Religious themes and images are often used in ads. We provide chapter and verse on sticking to the rules.

Reference to traditions and fundamental beliefs

Advertisers should take care over referring to religious traditions or key beliefs, particularly when humour is intended. Although use of humour can act to mitigate offence, ads using religion as an object of ridicule are likely to prompt complaints. As a rule of thumb, if an ad appears to mock a religious belief or central tenet of a religion then it’s likely to be considered offensive.

A 2010 ad for Antonio Federici ice cream, showing two male priests about to kiss and the strapline “We Believe in Salivation” was investigated. Although the advertiser had intended the ad to be satirical, the ASA considered it was likely to be seen as an offensive distortion and mockery of Roman Catholic belief. However, their 2012 ad showing a Christmas nativity scene with the three wise men bearing gifts of ice cream was seen as a light-hearted take on the biblical story rather than a mockery of Christian belief, and the complaints were not upheld.

An ad for sofas which featured an image of Guru Nanak, the founder of Sikhism, and Sikh verses which had been adapted with lyrics promoting the advertisers' business was found likely to cause serious offence. From this, advertisers should be aware that appropriating significant elements of a faith system is likely to be problematic.


Many expressions are rooted in religious language and advertisers should be aware that their use may prompt complaints, such as concerns that “Oh my God” is blasphemous under a number of different belief systems, particularly Christianity, Judaism and Islam. The ASA will consider the context in which the phrases appear and, where they are used in a secular or non-religious way that does not mock a religion, is unlikely to investigate. Similarly, light-hearted use of words like “sinner” and “temptation” are also unlikely to prompt further action, as long as their use does not mock religious belief.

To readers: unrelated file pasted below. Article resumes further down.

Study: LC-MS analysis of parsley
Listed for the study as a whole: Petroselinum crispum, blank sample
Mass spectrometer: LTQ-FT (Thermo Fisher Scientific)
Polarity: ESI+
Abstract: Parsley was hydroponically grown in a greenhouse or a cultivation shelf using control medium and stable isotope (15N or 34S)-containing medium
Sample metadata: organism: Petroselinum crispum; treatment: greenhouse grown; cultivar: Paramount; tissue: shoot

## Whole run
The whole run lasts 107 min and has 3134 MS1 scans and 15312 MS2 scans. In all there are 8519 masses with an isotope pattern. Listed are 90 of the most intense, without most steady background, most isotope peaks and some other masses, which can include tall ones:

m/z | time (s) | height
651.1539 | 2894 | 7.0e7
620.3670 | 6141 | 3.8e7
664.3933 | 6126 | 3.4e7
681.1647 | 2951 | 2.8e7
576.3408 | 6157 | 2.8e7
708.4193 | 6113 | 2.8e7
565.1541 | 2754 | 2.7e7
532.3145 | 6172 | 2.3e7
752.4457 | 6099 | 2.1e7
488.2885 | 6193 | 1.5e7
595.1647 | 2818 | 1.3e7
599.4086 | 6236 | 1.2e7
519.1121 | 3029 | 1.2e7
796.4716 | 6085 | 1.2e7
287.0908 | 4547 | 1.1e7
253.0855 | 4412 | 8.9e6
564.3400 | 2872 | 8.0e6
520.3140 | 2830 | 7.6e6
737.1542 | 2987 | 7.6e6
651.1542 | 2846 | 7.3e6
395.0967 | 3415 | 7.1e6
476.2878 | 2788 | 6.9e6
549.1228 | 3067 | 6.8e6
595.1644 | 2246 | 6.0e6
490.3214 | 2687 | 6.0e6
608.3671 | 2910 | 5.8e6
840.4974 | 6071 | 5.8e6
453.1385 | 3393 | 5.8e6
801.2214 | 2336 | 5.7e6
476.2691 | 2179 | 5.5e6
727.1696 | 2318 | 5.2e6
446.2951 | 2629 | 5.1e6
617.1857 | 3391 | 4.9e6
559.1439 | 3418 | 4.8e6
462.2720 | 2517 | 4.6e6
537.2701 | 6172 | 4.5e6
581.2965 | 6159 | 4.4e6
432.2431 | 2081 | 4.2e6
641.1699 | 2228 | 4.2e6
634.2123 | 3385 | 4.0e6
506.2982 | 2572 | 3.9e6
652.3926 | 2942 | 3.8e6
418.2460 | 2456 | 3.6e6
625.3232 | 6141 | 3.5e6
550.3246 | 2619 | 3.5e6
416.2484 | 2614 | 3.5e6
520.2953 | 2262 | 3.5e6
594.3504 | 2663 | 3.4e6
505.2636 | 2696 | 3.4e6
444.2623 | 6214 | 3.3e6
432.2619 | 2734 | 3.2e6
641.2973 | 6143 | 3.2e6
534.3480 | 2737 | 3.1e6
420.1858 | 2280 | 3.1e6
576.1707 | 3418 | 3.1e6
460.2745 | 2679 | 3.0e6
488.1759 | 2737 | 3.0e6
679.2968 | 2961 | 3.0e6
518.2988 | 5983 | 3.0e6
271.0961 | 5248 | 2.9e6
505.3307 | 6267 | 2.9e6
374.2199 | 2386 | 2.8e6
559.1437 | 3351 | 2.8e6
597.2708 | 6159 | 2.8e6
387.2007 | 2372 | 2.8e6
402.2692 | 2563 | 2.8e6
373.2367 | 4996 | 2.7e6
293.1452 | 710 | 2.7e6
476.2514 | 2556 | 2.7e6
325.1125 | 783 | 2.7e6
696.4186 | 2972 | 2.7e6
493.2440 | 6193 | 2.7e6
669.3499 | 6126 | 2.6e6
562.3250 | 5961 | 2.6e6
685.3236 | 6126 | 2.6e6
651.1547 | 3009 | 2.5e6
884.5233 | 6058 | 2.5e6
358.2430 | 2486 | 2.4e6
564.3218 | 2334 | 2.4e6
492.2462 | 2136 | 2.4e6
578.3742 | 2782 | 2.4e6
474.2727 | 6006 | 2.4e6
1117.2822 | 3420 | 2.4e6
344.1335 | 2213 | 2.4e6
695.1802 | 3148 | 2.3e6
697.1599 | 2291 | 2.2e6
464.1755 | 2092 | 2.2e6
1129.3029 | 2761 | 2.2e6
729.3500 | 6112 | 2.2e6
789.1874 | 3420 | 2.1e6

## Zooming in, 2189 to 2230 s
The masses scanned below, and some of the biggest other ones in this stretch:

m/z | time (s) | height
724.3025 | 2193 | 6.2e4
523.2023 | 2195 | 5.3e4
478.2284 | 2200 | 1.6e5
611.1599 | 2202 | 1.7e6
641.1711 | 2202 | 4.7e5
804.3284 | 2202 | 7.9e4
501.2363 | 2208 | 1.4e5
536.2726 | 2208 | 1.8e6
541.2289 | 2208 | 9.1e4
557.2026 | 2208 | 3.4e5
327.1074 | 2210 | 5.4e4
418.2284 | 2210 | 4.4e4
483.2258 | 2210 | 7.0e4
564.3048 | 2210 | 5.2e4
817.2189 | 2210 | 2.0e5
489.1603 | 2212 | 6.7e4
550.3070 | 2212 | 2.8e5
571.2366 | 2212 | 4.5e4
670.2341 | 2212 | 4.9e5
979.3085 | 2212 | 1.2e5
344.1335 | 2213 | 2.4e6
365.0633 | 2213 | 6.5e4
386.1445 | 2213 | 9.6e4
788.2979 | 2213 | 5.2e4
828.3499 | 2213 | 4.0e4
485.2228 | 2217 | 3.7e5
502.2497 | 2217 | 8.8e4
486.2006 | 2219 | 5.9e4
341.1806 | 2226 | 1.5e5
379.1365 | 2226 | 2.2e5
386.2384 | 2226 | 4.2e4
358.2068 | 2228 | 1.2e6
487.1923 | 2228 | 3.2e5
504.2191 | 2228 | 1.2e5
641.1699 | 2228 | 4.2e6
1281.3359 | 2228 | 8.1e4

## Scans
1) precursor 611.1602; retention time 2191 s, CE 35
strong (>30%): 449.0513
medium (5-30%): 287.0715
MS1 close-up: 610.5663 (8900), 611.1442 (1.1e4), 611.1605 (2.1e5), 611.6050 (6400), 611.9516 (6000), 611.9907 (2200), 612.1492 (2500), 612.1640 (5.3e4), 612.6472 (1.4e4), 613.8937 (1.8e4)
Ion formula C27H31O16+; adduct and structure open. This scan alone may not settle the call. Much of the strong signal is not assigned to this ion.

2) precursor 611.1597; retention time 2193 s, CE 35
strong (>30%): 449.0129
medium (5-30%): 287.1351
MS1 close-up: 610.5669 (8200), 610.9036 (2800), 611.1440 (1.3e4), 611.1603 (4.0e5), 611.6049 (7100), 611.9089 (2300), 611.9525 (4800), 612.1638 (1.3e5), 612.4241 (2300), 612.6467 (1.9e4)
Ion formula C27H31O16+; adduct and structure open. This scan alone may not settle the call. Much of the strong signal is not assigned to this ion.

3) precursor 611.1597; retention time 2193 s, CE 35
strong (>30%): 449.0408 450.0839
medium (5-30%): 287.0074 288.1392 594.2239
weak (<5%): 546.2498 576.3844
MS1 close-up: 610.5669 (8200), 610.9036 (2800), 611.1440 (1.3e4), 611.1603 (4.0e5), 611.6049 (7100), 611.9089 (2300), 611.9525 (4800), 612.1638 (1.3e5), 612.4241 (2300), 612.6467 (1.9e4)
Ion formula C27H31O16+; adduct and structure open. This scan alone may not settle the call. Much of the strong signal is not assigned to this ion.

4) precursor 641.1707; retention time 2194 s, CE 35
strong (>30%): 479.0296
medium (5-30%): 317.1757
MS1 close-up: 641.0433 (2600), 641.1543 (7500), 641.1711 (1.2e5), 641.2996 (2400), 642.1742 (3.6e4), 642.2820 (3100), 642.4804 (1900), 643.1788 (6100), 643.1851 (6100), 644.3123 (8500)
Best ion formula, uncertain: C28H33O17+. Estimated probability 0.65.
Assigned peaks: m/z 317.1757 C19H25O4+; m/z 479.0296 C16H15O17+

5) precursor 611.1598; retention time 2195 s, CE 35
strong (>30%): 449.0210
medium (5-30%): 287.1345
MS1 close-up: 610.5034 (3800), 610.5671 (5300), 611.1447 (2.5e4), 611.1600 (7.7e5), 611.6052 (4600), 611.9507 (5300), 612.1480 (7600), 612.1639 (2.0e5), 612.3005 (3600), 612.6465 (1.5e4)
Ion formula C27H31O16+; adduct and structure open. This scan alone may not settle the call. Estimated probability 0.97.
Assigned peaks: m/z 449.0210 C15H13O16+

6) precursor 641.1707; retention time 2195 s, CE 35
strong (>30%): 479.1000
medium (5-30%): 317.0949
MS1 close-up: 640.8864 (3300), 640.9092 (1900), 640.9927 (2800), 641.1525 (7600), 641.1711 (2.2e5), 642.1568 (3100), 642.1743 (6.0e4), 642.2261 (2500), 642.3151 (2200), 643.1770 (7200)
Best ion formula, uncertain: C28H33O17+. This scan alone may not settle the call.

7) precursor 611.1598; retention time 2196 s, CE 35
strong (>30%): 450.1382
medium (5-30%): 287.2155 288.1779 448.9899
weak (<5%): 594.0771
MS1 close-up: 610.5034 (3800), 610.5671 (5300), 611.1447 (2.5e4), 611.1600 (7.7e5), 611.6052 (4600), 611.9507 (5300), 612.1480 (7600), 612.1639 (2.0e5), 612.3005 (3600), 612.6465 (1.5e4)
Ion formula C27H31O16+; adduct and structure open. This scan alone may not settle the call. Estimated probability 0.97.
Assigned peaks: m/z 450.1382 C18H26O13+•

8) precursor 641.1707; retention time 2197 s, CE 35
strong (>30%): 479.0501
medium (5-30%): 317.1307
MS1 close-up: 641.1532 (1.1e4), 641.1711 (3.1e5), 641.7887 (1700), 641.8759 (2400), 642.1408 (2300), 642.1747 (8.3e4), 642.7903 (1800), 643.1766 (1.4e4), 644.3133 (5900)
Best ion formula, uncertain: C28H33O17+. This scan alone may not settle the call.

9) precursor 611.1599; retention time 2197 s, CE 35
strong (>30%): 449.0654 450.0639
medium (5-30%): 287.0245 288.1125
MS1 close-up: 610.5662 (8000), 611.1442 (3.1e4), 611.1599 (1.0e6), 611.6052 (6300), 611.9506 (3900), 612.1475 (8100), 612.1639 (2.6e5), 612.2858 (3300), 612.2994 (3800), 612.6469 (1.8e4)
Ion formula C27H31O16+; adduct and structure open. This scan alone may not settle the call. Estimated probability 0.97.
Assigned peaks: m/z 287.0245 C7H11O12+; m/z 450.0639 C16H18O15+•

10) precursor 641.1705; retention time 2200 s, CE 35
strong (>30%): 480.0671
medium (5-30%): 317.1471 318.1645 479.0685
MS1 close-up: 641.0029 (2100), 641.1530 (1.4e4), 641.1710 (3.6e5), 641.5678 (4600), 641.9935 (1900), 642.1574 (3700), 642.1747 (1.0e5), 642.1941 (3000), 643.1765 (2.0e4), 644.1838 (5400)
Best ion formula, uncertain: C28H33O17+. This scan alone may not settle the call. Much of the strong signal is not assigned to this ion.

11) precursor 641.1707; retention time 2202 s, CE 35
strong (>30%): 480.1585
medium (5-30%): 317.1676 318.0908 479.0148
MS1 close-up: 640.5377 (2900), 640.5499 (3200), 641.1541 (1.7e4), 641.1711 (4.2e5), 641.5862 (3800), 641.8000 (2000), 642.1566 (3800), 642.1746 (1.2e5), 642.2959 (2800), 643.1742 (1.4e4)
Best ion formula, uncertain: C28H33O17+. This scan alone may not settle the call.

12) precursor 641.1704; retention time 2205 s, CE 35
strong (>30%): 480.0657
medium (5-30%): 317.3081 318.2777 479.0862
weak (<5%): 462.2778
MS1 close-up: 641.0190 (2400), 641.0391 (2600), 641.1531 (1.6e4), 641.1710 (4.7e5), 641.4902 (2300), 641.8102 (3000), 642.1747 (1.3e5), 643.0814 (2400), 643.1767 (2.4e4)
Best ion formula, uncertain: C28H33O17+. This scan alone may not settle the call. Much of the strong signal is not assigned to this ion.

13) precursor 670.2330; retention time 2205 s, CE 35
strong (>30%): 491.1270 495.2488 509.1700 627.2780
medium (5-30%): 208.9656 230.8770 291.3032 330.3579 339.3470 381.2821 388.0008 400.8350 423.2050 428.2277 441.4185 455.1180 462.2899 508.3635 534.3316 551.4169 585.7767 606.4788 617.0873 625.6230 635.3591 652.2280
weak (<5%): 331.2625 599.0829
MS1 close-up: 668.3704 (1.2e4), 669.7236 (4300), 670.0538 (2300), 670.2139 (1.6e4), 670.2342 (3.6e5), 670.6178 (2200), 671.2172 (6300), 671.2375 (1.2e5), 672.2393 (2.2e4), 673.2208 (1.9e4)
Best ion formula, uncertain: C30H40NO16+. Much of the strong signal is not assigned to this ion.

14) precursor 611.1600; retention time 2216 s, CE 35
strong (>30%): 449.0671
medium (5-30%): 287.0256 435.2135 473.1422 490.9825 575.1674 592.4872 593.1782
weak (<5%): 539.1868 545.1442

Incidental references

Some references to religious iconography primarily intend to reference, for example, a location rather than any religious meaning. However, although some religious objects may have non-spiritual significance, they still carry importance for people of faith and care should therefore be taken over their use.

During the 2014 football World Cup the ASA investigated a pair of ads depicting the Christ the Redeemer statue. One for Sporting Index Ltd featured an image of the statue manipulated to show Jesus with his right arm around a bikini-clad woman and holding champagne. Although the ASA understood the intention was a tongue-in-cheek reference to a World Cup location, it was nonetheless likely to cause offence to Christians by depicting Jesus in a context contrary to commonly held beliefs.

In contrast, the ASA did not investigate a travel ad featuring an image of the Hagia Sophia. Although the site had religious significance and the image showed Arabic names for God, the ad promoted its current incarnation as a museum and was not derogatory or insensitive. References to religious art are also unlikely to be problematic, provided that the advertised product, or any attempt at humour, does not touch upon themes contrary to central or sensitive religious beliefs.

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